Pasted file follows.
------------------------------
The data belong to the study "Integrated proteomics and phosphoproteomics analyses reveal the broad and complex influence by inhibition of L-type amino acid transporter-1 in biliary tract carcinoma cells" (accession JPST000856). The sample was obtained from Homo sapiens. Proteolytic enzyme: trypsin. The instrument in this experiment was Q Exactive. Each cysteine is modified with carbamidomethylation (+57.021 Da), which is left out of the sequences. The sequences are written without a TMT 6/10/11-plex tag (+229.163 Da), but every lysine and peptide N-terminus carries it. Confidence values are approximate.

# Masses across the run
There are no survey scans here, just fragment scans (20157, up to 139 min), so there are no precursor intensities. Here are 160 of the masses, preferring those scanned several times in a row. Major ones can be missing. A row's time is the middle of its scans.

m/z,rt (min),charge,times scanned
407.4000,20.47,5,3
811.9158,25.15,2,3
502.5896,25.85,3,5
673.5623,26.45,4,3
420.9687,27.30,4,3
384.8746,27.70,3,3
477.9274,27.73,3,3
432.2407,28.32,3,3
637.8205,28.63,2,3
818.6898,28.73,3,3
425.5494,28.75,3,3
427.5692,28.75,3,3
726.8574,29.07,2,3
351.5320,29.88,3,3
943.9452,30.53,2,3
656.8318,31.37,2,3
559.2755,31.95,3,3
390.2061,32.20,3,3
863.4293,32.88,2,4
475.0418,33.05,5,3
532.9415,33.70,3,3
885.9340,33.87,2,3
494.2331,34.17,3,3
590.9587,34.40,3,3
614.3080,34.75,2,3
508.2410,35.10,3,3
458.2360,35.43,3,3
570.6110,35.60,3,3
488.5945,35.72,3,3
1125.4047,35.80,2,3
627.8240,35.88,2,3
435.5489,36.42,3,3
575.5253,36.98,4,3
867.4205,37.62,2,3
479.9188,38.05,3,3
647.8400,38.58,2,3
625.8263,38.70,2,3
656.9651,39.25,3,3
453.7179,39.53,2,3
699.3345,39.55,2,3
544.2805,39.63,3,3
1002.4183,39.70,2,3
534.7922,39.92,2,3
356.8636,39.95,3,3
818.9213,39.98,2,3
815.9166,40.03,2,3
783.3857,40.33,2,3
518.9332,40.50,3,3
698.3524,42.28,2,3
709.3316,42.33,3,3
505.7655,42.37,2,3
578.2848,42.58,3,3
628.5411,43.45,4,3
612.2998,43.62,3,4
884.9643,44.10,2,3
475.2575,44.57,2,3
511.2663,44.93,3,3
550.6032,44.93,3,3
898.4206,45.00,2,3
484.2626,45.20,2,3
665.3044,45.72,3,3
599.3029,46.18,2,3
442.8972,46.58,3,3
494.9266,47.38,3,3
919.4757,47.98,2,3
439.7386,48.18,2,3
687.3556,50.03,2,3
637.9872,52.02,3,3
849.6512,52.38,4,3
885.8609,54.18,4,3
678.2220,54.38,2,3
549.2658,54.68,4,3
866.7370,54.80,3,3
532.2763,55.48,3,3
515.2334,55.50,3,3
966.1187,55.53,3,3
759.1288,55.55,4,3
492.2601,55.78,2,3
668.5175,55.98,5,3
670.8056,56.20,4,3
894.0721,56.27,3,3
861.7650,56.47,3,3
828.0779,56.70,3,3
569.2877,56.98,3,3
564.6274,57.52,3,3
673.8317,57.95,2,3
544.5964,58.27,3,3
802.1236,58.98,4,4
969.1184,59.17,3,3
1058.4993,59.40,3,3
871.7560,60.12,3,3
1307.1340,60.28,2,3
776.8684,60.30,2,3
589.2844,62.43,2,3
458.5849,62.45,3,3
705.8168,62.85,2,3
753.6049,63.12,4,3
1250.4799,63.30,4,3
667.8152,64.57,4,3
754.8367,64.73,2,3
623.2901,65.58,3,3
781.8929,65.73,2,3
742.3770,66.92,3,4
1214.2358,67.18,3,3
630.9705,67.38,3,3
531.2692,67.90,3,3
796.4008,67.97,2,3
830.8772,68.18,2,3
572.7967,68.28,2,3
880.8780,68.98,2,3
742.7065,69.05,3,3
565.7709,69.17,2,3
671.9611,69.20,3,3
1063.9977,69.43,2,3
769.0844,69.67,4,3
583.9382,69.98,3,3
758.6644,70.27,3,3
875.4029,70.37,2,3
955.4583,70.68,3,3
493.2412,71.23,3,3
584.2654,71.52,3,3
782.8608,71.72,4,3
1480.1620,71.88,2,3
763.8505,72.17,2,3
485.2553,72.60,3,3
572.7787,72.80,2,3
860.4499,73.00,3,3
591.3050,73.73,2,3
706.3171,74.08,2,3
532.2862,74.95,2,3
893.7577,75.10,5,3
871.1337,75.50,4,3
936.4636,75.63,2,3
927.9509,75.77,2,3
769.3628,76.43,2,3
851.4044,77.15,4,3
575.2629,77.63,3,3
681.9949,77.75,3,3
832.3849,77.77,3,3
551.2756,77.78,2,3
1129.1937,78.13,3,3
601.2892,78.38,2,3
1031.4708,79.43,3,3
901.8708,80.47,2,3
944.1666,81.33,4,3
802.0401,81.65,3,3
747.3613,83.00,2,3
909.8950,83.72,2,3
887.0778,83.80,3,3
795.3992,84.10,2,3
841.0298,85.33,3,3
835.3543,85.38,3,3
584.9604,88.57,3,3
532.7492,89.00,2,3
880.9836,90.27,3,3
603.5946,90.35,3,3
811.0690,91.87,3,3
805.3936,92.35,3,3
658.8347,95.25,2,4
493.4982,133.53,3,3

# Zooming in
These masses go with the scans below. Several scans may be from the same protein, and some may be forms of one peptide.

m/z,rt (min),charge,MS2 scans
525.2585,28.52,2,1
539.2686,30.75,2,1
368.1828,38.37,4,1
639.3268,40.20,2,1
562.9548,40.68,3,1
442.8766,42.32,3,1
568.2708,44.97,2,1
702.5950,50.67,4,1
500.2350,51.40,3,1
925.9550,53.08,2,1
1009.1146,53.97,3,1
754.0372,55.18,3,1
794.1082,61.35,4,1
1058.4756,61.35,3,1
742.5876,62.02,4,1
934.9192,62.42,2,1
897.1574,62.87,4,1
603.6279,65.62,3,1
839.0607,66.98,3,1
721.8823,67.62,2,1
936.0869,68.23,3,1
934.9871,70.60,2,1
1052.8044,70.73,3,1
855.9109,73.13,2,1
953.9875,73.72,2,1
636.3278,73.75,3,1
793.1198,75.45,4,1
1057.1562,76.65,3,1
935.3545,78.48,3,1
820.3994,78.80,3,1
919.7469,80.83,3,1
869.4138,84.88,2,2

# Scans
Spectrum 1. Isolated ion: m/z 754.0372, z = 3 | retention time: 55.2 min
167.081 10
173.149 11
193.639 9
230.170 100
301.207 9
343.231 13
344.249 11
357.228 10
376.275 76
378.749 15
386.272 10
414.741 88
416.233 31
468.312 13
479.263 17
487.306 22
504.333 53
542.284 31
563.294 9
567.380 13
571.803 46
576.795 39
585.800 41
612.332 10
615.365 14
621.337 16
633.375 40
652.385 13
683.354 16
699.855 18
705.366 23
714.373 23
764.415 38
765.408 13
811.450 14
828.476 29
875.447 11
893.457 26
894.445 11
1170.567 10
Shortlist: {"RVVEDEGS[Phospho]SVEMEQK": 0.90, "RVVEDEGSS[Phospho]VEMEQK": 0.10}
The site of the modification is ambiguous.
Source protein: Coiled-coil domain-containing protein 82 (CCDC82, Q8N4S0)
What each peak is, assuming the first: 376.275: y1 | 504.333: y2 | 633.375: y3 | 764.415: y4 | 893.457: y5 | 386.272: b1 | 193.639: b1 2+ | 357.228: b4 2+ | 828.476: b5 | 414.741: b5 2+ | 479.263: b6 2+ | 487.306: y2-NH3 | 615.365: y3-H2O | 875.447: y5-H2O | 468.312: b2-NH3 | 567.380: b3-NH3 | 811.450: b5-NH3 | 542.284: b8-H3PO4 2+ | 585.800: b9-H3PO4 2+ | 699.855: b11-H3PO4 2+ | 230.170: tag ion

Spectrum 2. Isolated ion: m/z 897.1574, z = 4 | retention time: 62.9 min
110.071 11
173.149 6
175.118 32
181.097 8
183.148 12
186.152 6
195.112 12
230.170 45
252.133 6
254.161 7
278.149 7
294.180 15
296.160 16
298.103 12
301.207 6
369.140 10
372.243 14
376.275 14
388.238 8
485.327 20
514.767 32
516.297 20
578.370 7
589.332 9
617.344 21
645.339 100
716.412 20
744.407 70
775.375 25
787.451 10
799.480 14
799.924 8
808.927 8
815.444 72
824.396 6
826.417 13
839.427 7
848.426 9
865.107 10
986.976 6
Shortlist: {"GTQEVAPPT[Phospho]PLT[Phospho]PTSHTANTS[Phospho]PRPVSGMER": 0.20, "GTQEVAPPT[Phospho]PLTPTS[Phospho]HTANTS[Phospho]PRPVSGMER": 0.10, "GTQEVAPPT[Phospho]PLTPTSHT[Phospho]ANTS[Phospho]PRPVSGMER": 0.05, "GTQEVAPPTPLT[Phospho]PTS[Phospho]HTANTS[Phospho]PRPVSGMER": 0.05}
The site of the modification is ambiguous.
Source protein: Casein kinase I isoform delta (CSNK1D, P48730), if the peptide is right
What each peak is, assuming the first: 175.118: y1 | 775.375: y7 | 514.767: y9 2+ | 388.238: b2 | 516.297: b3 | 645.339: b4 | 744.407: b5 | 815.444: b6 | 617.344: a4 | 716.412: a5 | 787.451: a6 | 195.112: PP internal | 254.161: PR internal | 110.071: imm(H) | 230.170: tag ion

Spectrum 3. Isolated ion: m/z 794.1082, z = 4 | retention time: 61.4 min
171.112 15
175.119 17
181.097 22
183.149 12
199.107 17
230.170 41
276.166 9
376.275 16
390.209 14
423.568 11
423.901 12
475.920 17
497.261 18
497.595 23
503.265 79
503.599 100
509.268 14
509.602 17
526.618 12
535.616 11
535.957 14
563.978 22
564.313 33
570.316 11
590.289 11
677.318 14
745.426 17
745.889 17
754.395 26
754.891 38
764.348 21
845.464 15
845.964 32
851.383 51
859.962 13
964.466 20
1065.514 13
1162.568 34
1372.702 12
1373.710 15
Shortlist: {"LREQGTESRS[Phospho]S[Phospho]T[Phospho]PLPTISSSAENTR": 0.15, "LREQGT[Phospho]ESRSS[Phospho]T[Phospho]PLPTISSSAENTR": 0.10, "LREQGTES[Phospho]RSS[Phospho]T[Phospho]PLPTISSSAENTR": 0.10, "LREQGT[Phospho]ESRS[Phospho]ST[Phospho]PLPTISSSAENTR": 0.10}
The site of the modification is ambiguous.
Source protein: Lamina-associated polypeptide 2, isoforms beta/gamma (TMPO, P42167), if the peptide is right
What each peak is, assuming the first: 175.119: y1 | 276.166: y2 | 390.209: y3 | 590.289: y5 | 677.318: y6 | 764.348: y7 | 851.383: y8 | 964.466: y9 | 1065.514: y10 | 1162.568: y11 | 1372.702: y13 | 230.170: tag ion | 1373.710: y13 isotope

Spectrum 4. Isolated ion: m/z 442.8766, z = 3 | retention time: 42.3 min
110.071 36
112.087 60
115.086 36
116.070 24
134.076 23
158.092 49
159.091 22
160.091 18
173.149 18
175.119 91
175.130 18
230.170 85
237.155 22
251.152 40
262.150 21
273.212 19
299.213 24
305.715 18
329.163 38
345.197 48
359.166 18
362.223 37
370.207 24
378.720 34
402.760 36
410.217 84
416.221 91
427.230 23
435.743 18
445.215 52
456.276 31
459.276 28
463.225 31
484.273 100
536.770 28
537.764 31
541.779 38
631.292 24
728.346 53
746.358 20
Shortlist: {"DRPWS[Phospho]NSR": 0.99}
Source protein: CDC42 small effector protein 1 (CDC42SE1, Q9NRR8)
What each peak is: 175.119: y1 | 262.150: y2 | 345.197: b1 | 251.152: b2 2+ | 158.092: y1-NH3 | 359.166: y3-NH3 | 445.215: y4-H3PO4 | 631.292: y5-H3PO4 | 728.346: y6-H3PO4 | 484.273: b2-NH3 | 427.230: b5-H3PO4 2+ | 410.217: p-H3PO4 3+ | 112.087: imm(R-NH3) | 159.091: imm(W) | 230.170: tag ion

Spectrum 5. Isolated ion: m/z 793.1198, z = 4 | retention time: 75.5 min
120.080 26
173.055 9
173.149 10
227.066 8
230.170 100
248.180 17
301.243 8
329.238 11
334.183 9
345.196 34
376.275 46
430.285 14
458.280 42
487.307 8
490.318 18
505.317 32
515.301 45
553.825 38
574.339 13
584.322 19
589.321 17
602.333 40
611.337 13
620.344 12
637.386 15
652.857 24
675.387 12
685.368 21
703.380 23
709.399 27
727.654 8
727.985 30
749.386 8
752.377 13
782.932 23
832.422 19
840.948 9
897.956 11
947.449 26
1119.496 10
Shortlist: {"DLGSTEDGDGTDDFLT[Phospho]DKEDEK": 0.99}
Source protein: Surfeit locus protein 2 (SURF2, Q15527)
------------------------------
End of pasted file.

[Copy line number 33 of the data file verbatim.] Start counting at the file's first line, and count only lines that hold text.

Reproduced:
488.5945,35.72,3,3